There are heaps of recipes for preserving olives, but this is the one I’m sticking with. The instruction which appears at the end of this easy peasy recipe “keep for a month before eating” is the hard part. Ours don’t last that long I’m afraid.

Black olives
Salt
Olive oil
Dried garlic
Dried herbs (optional)
Dried chillies (optional)

Choose sound black olives. Rinse and drain, then put in a large bowl. Cover with boiling water and leave for 10 minutes, then drain thoroughly.

Arrange on cake cooling racks over shallow trays and place in the oven at 80C for several hours or overnight.

When ready the olives will be dry and wrinkled and about half their original size. You want them chewy, not hard, so taste one. Any smaller olives may be ready first so remove them and put the rest back in the oven.

Pack the olives into sterilised jars with a good pinch of salt, some dried garlic and a few tablespoons of oil. Best not to add fresh garlic as it can go off as I learnt the hard way. Add herbs or chilli if liked. Close jar then shake to distribute the oil.

Keep for a month before eating, shaking the oil around from time to time.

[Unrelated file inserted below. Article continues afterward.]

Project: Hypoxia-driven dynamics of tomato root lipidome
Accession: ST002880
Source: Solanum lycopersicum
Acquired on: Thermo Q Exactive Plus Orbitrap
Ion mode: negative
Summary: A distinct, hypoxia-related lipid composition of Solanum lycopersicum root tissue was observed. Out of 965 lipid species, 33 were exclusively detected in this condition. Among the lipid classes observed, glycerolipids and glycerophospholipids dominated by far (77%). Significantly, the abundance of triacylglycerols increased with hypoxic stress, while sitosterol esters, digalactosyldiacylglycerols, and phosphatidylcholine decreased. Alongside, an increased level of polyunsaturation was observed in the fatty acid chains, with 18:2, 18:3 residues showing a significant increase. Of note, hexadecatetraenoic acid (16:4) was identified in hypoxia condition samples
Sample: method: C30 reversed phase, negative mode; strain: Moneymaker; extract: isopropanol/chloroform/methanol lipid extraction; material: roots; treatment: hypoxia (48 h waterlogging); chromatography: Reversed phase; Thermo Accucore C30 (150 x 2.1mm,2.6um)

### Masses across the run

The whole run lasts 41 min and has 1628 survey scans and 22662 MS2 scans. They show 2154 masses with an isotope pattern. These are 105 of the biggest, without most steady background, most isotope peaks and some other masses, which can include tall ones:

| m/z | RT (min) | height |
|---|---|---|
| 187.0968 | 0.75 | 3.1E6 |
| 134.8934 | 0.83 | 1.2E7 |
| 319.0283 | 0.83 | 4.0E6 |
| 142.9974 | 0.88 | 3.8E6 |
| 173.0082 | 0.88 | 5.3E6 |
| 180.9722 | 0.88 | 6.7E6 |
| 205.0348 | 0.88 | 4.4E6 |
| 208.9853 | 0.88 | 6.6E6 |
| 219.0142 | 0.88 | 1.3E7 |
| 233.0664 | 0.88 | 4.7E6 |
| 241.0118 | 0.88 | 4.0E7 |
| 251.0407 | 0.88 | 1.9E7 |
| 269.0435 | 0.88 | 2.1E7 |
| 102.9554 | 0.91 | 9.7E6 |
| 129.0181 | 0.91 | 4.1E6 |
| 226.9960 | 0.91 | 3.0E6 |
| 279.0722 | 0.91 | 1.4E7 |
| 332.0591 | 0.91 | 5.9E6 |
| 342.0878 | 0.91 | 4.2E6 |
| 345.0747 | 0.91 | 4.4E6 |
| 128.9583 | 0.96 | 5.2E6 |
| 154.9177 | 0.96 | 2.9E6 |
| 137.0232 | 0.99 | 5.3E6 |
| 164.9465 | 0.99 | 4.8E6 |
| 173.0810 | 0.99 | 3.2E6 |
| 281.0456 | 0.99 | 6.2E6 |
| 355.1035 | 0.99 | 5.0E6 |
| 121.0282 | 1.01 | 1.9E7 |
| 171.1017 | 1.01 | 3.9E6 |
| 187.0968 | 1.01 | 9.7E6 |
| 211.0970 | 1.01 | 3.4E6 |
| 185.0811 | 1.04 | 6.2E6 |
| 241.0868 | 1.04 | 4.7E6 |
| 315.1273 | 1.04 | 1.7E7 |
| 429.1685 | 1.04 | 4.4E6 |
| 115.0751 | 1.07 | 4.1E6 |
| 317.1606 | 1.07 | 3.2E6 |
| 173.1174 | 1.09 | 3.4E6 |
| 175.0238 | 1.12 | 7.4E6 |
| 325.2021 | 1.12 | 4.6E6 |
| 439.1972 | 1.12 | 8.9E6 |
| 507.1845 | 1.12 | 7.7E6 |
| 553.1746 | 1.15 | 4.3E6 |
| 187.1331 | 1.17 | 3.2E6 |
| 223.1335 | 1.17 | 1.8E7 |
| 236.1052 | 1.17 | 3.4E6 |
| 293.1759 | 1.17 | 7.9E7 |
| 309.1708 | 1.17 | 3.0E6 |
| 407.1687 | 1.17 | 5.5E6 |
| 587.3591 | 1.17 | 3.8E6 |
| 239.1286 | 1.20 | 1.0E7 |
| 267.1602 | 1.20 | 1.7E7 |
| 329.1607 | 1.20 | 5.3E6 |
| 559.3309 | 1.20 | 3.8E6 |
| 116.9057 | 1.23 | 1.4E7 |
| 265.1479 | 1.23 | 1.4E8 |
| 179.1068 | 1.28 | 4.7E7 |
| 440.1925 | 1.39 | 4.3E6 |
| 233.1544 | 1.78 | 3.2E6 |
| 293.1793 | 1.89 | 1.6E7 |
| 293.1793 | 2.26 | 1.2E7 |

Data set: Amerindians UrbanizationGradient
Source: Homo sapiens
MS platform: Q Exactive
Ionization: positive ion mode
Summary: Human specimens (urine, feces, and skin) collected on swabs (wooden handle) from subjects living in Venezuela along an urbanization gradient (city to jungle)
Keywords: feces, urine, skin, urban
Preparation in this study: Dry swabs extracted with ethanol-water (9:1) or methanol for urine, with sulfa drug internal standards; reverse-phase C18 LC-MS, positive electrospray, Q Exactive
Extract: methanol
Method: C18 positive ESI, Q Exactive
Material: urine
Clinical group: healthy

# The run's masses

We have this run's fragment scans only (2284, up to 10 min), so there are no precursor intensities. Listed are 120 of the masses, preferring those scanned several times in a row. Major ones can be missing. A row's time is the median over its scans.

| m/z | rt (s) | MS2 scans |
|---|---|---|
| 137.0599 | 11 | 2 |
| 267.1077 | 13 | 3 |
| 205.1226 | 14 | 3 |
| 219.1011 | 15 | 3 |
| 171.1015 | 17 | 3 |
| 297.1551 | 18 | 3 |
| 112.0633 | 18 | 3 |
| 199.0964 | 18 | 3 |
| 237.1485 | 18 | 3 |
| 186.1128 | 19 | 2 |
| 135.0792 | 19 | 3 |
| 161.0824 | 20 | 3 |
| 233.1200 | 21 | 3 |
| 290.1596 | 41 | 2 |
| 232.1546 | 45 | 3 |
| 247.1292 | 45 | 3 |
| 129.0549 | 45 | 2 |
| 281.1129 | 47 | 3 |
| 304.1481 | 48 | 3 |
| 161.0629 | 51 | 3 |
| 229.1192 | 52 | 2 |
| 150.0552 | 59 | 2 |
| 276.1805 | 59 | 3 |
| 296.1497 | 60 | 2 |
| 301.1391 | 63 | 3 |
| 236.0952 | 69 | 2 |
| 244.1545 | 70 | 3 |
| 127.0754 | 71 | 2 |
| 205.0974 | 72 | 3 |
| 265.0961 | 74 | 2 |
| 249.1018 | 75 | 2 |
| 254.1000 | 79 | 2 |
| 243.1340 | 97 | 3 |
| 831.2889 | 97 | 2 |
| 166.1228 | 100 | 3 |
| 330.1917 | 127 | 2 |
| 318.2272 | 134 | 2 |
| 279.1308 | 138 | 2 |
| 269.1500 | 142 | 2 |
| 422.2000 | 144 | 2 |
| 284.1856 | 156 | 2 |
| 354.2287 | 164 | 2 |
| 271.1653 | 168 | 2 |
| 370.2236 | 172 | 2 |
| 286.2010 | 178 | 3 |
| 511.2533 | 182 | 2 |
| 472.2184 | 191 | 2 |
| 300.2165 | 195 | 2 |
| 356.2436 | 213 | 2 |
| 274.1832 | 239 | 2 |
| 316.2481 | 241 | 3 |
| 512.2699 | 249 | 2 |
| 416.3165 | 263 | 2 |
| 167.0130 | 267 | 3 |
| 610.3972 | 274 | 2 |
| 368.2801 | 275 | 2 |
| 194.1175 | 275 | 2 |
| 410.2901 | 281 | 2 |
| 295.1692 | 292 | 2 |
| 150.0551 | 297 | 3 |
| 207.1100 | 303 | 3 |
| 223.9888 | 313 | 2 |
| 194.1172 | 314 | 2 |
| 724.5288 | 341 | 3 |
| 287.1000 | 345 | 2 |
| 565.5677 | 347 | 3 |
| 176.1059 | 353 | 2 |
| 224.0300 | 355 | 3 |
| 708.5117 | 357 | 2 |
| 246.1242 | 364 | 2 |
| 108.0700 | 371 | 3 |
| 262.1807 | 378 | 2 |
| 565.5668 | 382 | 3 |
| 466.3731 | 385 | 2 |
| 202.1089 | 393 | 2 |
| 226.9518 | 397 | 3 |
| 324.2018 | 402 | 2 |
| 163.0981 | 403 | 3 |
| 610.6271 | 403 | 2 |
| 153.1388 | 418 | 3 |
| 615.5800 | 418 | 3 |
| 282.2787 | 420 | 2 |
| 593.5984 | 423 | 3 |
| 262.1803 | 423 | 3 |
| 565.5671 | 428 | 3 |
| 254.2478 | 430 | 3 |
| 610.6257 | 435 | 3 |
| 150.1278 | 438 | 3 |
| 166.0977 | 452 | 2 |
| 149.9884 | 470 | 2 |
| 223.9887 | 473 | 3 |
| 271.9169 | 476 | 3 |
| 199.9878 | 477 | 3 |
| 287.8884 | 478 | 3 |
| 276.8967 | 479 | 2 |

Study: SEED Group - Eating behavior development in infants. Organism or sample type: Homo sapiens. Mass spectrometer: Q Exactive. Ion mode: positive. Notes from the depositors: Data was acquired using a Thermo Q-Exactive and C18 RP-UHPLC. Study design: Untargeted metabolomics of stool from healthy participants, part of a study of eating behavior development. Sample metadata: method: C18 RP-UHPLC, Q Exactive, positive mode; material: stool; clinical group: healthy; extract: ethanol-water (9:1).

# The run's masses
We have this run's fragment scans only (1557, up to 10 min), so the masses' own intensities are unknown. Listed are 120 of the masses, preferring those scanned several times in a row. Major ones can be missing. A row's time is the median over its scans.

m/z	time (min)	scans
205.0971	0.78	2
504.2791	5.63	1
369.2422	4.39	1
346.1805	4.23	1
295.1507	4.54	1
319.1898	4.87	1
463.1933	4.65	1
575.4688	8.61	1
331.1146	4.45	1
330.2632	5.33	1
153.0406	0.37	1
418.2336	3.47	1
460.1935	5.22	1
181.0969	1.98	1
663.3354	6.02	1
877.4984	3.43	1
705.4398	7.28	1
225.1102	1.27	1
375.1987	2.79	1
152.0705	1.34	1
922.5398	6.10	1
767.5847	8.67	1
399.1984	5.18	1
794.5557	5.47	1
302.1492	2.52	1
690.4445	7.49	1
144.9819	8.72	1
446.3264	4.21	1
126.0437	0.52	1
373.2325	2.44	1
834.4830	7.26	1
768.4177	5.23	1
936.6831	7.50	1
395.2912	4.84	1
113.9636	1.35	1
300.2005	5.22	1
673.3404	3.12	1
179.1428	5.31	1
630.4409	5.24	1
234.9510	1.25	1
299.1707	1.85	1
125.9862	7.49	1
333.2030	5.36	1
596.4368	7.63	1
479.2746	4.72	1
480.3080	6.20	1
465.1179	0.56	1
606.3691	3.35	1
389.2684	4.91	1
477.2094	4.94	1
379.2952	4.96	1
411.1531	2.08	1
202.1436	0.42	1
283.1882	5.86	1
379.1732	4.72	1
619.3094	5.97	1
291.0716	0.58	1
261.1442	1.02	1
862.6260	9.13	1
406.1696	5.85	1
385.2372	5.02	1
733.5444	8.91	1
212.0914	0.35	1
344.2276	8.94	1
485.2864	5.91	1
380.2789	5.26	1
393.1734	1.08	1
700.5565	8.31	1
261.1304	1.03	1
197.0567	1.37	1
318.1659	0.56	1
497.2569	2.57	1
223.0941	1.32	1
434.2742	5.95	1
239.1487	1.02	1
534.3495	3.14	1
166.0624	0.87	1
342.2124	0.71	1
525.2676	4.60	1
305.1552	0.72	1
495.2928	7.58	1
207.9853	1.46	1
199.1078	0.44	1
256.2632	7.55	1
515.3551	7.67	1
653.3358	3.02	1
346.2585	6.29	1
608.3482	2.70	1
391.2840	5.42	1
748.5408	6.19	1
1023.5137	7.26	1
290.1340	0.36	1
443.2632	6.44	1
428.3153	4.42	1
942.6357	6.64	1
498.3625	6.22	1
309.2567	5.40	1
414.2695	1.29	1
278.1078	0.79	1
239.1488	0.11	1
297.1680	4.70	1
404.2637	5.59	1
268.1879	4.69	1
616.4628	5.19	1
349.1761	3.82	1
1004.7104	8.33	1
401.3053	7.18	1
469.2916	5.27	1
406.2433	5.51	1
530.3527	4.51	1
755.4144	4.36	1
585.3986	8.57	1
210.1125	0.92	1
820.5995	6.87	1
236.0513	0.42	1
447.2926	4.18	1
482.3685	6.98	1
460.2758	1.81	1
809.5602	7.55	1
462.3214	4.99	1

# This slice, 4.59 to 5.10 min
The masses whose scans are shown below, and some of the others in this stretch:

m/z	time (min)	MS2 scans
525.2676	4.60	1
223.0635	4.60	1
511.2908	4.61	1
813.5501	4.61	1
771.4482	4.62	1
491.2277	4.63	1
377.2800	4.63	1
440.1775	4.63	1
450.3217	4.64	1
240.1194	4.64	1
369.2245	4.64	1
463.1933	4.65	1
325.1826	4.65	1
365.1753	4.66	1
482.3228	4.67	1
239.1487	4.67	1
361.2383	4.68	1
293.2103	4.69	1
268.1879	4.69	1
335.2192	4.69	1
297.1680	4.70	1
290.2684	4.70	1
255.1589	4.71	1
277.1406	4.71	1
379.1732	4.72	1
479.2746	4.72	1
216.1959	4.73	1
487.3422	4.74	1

Rhubarb Tart

With everyone in coronavirus lockdown, some of us are finding more time to cook. And eat.

I highly recommend you find a sunny corner in the garden to plant some rhubarb. It doesn’t take up much room and keeps on fruiting for most of the year. Ours only dies down a bit for 2-3 months in the coldest part of winter. When there’s virtually nothing else in the veggie garden, there’s usually some rhubarb.

This pastry recipe from chez Panisse via Rick Stein is deliciously buttery, reminiscent of a Parisian croissant, fresh from the oven. The oven needs to be nice and hot to get that lovely French glaze. Serve the tart as it is or with some whipped cream or sour cream, which is my preference.